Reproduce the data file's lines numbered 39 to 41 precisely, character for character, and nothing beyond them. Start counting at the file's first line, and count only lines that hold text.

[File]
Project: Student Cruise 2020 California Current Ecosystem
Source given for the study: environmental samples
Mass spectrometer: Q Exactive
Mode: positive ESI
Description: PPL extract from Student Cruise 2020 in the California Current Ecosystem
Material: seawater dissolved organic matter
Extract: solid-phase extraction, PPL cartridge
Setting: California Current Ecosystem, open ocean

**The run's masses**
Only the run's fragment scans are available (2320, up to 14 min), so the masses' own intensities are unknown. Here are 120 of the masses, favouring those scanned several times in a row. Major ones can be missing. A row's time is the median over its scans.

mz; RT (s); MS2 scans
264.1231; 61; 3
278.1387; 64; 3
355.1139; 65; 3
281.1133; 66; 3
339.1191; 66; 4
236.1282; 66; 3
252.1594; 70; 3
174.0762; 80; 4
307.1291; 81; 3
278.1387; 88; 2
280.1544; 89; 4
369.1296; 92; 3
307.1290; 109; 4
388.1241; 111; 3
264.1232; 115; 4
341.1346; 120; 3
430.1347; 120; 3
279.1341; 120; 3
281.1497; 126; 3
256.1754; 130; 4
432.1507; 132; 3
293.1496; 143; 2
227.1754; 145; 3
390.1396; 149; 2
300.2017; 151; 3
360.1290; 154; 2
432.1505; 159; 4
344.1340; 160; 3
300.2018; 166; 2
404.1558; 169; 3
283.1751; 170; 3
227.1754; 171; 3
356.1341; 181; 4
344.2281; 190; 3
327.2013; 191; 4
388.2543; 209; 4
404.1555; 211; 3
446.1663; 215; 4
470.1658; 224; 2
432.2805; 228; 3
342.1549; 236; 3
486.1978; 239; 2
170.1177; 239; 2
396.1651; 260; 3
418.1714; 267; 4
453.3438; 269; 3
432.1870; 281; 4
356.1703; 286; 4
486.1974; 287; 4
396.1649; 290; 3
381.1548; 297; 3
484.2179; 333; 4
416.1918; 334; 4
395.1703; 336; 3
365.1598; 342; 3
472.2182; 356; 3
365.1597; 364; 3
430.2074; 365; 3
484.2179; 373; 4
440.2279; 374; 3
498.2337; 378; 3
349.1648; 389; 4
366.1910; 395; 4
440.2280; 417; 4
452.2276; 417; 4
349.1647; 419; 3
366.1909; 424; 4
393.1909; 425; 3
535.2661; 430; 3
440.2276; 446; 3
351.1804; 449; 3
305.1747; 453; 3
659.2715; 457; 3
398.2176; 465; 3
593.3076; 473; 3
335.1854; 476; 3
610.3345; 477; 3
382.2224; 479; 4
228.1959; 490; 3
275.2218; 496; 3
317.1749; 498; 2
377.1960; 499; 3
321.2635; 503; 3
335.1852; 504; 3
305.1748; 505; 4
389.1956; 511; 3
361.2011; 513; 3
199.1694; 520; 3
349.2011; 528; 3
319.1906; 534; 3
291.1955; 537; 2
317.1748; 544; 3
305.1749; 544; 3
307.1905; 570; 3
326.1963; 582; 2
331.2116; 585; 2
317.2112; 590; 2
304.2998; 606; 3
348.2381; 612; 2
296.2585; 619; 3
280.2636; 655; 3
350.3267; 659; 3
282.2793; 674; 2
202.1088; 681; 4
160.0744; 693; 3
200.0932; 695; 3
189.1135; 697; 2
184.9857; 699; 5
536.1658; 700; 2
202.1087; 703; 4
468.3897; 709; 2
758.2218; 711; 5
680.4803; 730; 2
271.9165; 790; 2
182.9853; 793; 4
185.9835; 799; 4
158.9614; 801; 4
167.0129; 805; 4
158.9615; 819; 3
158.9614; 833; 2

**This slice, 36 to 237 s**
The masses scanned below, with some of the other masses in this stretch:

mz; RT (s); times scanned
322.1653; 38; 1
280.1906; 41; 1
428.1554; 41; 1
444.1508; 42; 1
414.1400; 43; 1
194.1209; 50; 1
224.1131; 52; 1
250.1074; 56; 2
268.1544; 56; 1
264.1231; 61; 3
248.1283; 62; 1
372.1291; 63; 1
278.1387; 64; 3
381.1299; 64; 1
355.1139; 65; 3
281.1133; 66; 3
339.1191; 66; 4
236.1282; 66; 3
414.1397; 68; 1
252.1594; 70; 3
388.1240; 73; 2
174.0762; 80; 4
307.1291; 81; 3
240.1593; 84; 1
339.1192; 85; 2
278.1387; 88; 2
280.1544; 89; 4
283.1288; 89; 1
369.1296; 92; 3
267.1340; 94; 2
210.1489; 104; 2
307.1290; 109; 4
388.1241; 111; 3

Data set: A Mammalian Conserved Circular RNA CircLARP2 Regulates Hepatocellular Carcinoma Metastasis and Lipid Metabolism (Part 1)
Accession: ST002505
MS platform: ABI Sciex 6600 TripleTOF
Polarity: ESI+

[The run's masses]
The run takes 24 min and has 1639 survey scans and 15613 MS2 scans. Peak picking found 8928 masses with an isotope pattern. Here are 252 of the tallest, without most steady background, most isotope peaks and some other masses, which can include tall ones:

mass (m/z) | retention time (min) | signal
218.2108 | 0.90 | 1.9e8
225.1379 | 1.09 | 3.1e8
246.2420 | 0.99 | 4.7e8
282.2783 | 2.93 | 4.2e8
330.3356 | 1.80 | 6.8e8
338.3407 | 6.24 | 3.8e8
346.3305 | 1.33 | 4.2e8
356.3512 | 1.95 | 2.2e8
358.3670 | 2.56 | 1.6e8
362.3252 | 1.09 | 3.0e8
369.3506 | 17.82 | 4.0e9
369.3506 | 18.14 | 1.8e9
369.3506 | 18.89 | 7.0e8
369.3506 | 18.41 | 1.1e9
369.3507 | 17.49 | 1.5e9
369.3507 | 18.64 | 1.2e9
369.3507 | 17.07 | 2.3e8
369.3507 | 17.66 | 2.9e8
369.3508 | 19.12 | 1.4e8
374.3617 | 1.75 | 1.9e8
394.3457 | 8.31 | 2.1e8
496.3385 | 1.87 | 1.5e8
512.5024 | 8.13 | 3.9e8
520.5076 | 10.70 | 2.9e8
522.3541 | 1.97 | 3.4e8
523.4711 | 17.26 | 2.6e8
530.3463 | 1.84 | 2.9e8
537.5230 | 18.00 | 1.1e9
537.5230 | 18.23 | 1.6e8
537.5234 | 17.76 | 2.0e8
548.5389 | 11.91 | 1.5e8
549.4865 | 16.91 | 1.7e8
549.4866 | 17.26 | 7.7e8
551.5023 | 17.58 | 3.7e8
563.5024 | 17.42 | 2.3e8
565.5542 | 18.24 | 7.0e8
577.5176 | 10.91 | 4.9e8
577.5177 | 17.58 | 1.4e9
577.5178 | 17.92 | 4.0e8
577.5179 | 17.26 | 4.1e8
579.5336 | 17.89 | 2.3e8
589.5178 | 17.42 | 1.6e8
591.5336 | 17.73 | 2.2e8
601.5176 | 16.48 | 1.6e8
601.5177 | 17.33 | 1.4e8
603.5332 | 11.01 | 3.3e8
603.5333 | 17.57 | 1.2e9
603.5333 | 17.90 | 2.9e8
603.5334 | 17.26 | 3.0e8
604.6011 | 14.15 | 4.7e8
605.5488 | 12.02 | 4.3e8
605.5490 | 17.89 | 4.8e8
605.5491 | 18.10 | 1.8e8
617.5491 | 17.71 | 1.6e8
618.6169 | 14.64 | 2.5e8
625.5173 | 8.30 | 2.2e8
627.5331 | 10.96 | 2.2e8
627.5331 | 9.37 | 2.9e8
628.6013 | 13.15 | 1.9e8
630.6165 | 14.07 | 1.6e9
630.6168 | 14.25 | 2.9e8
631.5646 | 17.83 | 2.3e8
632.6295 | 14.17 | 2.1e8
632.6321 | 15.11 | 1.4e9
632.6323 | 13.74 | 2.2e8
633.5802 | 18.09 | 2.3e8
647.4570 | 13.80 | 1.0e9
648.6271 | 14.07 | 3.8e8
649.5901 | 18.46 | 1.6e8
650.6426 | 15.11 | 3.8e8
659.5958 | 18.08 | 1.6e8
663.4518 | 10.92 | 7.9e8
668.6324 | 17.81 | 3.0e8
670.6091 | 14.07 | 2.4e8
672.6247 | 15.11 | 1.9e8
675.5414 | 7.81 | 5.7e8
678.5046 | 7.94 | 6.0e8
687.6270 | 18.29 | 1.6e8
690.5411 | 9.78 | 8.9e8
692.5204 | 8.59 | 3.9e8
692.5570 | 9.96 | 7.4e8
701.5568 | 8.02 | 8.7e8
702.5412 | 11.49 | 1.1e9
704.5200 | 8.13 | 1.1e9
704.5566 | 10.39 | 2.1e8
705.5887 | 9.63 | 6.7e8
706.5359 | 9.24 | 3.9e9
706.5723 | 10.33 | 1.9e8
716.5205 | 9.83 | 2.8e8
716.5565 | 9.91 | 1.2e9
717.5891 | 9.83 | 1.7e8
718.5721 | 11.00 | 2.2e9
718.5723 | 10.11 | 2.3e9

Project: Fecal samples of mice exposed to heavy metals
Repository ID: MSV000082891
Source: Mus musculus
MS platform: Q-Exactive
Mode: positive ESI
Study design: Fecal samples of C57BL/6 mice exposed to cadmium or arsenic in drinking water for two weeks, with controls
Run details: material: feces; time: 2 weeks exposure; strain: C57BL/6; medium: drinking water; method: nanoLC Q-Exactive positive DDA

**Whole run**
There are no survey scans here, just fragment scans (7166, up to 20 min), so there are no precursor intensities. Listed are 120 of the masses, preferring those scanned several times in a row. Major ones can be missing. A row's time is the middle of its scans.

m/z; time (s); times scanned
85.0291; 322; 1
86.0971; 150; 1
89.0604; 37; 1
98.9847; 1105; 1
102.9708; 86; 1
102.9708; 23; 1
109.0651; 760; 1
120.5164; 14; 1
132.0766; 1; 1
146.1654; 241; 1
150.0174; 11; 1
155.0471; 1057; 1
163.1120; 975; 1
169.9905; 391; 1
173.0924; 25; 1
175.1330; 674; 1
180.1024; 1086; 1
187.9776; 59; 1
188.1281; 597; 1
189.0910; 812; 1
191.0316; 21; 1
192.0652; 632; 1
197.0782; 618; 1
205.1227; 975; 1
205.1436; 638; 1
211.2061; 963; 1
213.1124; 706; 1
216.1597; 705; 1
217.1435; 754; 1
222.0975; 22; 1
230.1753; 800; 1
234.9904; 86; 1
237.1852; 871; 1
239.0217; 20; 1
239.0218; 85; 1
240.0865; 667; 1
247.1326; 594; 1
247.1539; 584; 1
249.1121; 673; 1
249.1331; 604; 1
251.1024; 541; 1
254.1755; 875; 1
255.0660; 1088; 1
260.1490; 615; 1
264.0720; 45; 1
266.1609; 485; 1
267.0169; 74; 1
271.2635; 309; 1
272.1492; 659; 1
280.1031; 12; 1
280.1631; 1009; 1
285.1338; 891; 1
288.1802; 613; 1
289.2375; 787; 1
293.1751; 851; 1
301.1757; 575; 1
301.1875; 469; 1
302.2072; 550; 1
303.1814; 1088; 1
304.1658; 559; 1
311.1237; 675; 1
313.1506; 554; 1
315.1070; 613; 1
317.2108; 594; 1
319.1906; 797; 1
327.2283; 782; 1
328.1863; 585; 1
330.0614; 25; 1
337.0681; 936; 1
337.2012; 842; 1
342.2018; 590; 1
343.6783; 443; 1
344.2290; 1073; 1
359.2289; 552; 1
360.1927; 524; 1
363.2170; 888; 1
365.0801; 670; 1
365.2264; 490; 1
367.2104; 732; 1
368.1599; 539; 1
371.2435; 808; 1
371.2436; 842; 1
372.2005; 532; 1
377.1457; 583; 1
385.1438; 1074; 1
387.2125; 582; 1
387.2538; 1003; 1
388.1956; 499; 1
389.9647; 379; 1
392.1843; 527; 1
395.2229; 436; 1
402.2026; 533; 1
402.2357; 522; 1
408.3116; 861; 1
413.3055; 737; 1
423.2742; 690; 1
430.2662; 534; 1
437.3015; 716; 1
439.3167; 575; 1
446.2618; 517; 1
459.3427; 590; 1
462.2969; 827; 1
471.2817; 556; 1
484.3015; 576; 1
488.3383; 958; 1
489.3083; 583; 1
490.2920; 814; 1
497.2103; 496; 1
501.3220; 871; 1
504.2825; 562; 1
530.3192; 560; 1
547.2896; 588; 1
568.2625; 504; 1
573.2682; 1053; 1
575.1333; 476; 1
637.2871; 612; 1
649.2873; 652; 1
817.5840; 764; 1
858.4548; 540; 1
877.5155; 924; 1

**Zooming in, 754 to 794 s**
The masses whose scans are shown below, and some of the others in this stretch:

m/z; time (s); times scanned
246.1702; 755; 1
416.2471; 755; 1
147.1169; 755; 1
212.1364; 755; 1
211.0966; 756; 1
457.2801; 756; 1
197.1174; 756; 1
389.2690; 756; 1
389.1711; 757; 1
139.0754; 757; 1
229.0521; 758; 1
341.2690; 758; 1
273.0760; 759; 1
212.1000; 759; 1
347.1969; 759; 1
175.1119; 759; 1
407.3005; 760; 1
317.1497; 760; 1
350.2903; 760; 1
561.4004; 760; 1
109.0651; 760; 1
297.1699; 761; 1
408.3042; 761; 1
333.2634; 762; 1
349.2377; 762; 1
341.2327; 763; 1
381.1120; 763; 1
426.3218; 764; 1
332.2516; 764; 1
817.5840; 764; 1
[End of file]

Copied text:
344.1340; 160; 3
300.2018; 166; 2
404.1558; 169; 3